Kazoo Retrospective, pt. 2
Aha ... day two begins sans hangover. Yippee! And a darned good thing, because my panel was at 10:00. Oh -- and I'll say publicly here that, if they must add additional sessions, move the plenaries to evening sessions and have a few more papers in an early morning slot. But anyway ... caught a ride into campus with New Kid and CelandineB, and went on to my panel. It was really pretty interesting. Very gender-imbalanced, although the single male was not bothered by it at all. It was a really nice mix of disciplines -- three lit people, three historians. The audience was also very interested and interesting, so that there was a lot of good conversation during and after.
Lunch with a colleague I've known for a while, and another colleague whom I'd seen around for quite some time at early medieval panels, but never met. Both colleagues have a strong secondary interest in sf, and knew each other pretty well, so we got to kibbitz on all kinds of fun Tolkein-y and sf things while two of us ate very salty batter that ostensibly covered a piece of fish ... it was about a 3:1 ratio. Then off to a Late Antique/EMA panel, where we met up with The Cranky Professor.
The panel was interesting. A paper on Bede and miracles, which seemed very clear, but unfortunately, I seemed to have post-lunch dozes, so I had trouble following. Definitely a listener problem, because the notes I did take were very clear. Still, I think the paper was a bit overshadowed by the next two. The second paper was one of the two that particularly interested me (I'm just not an Anglo-Saxonist ...) -- ethnogenesis and Thuringians in the same paper! It was less new and stunning than I'd hoped, but there was a lot of great historiographical information, and the presenter made it absolutely clear where he stood on some of the issues. Still, I ended up a bit disappointed, because I'm really more interested in what happened to the Thuringians after Radulf took over in the 7th c. than I am in where they came from. On the up side, it was clear that the presenter believed that there was a clearly separate group of people who could be called Thuringians for whatever reason. But again ... where did they go? Are the Thuringians mentioned in the Annales Fuldensis at all related to the Thuringians who were ruled by Basinus? Or the Thuringians of Radulf? Or the Thuringians of Heden and the so-called Würzburger dukes? To me, this is a far more interesting question. As an aside, the question session for the paper was entirely predictable.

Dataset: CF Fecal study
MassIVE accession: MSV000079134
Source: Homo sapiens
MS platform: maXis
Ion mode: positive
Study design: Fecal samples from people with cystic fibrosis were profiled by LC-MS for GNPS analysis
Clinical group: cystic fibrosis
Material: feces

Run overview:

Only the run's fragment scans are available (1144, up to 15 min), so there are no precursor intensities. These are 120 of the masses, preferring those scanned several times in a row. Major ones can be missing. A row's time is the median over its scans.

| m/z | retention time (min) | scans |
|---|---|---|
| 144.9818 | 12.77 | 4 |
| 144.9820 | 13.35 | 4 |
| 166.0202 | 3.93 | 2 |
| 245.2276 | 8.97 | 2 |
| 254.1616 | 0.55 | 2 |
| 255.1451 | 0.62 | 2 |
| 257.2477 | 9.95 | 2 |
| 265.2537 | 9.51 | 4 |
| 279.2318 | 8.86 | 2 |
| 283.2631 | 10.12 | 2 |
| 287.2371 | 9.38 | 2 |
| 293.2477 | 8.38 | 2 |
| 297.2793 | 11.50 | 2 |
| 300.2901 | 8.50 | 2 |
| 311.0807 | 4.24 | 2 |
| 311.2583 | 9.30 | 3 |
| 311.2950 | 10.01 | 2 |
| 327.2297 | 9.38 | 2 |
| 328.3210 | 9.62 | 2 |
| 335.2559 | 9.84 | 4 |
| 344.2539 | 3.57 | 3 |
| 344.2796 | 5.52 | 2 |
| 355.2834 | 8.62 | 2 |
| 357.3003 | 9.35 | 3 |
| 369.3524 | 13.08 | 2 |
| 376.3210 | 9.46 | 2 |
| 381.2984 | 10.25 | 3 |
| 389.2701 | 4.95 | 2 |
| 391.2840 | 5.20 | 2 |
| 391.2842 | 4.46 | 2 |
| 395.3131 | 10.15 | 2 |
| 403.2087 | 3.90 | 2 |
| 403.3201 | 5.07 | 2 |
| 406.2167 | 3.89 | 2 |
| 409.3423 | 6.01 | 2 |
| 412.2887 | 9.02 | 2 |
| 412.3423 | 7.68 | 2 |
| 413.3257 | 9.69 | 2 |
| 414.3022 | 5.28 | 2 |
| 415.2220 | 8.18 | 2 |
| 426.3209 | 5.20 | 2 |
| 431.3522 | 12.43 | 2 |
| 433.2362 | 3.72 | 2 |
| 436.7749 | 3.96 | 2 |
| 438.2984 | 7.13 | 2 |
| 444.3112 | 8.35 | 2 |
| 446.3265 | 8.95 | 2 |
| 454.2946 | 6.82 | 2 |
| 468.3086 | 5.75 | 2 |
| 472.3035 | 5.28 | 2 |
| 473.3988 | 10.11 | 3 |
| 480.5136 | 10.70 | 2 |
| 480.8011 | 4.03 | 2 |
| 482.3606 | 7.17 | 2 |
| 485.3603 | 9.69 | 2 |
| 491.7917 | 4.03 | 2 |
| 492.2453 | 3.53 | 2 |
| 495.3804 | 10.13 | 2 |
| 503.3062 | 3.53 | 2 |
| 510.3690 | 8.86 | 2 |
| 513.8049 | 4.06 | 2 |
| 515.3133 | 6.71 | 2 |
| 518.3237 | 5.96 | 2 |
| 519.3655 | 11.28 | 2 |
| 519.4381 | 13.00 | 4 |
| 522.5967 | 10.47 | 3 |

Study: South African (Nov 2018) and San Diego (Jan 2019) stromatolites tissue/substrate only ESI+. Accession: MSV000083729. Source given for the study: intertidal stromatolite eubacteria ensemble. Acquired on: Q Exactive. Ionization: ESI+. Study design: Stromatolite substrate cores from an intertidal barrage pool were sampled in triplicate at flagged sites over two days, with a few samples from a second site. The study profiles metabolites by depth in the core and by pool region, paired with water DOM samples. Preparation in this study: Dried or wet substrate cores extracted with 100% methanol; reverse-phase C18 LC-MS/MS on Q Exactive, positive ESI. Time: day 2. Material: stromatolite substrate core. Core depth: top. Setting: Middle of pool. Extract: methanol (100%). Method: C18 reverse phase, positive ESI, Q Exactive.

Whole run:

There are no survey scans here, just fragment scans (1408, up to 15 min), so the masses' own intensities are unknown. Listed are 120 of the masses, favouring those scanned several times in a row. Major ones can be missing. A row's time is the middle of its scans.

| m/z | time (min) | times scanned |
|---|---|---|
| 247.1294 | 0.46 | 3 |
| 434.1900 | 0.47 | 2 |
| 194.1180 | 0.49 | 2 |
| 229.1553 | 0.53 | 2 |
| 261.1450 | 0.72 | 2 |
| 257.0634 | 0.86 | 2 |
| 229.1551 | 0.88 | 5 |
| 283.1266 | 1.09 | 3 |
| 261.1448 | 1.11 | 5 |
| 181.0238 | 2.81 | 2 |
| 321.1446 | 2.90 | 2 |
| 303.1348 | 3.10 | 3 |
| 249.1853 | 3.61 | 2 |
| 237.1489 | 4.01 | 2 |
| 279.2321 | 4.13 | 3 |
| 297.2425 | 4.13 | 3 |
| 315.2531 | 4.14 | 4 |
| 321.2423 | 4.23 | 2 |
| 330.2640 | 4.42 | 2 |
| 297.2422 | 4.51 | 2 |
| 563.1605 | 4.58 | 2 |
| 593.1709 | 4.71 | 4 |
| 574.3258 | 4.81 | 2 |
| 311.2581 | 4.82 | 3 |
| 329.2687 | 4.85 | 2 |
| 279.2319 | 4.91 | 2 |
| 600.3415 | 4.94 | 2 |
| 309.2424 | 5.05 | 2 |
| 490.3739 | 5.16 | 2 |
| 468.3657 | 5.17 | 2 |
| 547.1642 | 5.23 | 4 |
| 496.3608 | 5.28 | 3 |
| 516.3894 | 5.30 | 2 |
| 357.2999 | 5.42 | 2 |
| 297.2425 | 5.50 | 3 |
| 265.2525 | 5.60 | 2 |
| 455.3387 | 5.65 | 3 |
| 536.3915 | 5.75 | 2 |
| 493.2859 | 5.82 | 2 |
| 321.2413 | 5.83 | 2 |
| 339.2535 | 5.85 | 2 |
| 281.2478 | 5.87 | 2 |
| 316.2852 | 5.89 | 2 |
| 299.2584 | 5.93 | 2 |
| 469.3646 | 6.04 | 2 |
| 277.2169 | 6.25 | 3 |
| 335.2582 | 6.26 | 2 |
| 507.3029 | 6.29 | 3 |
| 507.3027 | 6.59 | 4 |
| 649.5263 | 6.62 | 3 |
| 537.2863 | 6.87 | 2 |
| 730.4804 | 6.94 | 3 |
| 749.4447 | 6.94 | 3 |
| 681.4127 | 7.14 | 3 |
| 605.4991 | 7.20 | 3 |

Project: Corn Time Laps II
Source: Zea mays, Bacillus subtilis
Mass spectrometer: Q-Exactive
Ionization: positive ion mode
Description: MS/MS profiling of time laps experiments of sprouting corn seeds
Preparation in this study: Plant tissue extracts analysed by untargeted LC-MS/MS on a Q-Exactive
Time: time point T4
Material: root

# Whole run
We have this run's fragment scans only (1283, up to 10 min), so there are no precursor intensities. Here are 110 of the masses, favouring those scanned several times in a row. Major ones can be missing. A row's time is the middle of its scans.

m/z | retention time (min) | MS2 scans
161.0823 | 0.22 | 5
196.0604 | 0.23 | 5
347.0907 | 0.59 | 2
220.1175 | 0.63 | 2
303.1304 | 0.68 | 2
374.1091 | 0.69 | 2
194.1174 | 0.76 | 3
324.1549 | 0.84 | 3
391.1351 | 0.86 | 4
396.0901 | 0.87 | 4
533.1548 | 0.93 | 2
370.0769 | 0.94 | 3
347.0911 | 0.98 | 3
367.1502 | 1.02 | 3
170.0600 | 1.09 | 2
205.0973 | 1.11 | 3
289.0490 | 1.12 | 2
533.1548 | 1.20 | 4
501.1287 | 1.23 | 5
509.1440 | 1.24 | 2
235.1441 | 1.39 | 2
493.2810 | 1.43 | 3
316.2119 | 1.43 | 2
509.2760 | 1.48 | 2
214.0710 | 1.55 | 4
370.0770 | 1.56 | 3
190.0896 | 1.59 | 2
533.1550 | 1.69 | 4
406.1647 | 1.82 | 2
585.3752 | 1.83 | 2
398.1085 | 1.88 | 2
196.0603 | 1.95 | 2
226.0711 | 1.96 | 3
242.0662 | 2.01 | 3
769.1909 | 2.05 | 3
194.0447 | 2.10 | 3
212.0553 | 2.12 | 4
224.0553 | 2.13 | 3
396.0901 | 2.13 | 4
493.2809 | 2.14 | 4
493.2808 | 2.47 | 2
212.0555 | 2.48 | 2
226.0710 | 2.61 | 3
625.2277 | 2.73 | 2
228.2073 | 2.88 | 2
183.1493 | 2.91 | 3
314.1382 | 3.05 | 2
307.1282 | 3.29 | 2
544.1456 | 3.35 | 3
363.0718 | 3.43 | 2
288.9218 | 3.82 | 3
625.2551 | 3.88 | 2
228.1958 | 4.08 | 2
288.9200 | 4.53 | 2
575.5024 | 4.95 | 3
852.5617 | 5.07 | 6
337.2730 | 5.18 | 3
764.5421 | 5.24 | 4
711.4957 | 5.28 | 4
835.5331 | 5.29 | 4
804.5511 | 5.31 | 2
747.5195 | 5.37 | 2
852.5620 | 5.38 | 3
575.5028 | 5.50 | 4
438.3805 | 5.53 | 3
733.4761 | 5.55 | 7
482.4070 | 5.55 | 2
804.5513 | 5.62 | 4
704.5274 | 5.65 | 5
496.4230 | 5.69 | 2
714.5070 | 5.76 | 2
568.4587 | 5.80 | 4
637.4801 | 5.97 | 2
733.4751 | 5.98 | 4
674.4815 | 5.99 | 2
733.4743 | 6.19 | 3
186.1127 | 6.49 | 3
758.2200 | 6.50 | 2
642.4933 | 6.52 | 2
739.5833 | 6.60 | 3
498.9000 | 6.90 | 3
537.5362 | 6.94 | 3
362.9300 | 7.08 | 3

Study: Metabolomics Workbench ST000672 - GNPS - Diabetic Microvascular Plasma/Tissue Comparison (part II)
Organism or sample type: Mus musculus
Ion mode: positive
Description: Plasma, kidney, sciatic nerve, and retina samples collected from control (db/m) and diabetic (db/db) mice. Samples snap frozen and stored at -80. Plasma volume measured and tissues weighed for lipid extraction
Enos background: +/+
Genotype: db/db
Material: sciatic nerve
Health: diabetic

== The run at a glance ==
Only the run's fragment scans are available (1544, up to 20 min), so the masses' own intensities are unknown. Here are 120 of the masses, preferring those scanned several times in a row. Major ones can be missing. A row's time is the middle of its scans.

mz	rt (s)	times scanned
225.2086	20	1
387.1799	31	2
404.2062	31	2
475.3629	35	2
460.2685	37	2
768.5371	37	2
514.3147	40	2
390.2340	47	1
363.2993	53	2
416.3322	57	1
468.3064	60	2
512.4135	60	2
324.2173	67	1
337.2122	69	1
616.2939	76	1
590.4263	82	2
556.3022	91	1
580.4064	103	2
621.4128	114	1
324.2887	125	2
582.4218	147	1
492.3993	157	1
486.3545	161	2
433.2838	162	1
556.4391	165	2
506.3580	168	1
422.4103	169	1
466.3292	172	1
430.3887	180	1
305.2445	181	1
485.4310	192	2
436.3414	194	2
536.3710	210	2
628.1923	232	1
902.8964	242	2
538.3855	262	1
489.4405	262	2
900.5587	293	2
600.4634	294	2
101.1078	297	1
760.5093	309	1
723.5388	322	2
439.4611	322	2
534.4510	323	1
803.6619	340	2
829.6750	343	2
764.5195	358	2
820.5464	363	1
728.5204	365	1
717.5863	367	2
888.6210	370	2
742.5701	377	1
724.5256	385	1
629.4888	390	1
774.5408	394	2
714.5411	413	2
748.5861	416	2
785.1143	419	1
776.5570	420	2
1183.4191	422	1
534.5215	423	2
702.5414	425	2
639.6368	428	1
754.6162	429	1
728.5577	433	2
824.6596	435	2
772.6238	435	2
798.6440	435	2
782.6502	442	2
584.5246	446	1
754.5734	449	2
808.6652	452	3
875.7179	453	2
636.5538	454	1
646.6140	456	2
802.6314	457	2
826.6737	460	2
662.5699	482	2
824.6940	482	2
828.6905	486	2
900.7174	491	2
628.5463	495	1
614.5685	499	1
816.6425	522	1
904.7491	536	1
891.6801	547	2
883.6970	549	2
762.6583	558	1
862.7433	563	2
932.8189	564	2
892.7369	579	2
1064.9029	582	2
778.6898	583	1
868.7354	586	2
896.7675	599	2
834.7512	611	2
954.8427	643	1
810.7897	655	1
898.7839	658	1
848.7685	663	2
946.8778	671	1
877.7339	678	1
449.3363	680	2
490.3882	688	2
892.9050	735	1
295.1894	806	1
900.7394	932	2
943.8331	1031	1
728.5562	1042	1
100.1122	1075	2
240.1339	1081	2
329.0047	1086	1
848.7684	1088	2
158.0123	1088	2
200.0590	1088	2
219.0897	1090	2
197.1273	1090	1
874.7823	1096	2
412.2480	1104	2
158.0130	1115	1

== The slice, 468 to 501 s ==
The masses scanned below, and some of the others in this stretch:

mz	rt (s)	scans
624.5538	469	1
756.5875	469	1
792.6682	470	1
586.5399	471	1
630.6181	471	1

The last paper at the session was truly enjoyable. Vikings! Given by a very bright and entertaining British scholar, the paper raised some wonderful questions and the presenter made som excellent points about the limits of archaeology in dealing with the problems of secondary settlement in the Danelaw and elsewhere. One of the things I found most useful was the notion -- which really needs to be brought up much more often -- that migrants don't only end up somewhere, but they also come from somewhere. It is, after all a process, and we can't isolate the parts and do a good job. Even the somewhat hurried ending didn't hurt the overall impact of the paper.
Intravenous coffee, followed by rushing off by myself to join most of my Beachy U friends at a High Middle Ages panel (hey, I started as an Anglo-Normanist!) sponsored by the same group that had sponsored my paper. The first paper was really good -- and useful to me (yay!). Monastic donations again, this time mostly Marmoutier and a review of donation patterns and the occasional dual roles played by nobles who took up the monastic life. The second paper was a very nice discussion of types of lordship, that is, ways of categorizing lordship in terms of functionality and symbol. A good graduate paper by a student from Grad U on anger and chivalry and other such things. Again, the late afternoon doldrums were hitting, and I was unable to give the paper my full attention. Still, it was so different from the type of stuff I do that it was really refreshing -- all about what's in the texts and the language ... The final paper was a blast. The presenter took on the "F" word and really brought up some good points. Rather than dealing with the "did it exist?" question, the paper looked at when we can see evidence of the use of terms normally associated with the "F-word" in one very small area over a defined time, to see if there was evidence for an increase in usage. Despite some very good critical questions on types of source material and some very judicious caveats offered to the author, I think the ideas for methodology were very sound and might help to re-examine some basic issues without really disturbing the Brown-Reynolds-Ganshof-everybody else discussion.
After the papers, arrangements for lunch the next day, and off to the Avista reception, where a couple of my friends bought and assembled their own replica astrolabes. After that, two of us from the morning panel spent far too much time trying to find our way to the dreadfully mislabeled hotel shuttle and far too much time, once it arrived, waiting for it to get us downtown for dinner. Still, after quickly changing into more comfortable clothes and hitting the money machine, we joined the rest of our group at a very nice Bistro for a yummy dinner and great conversation. Home late to cope with overeating, and bed.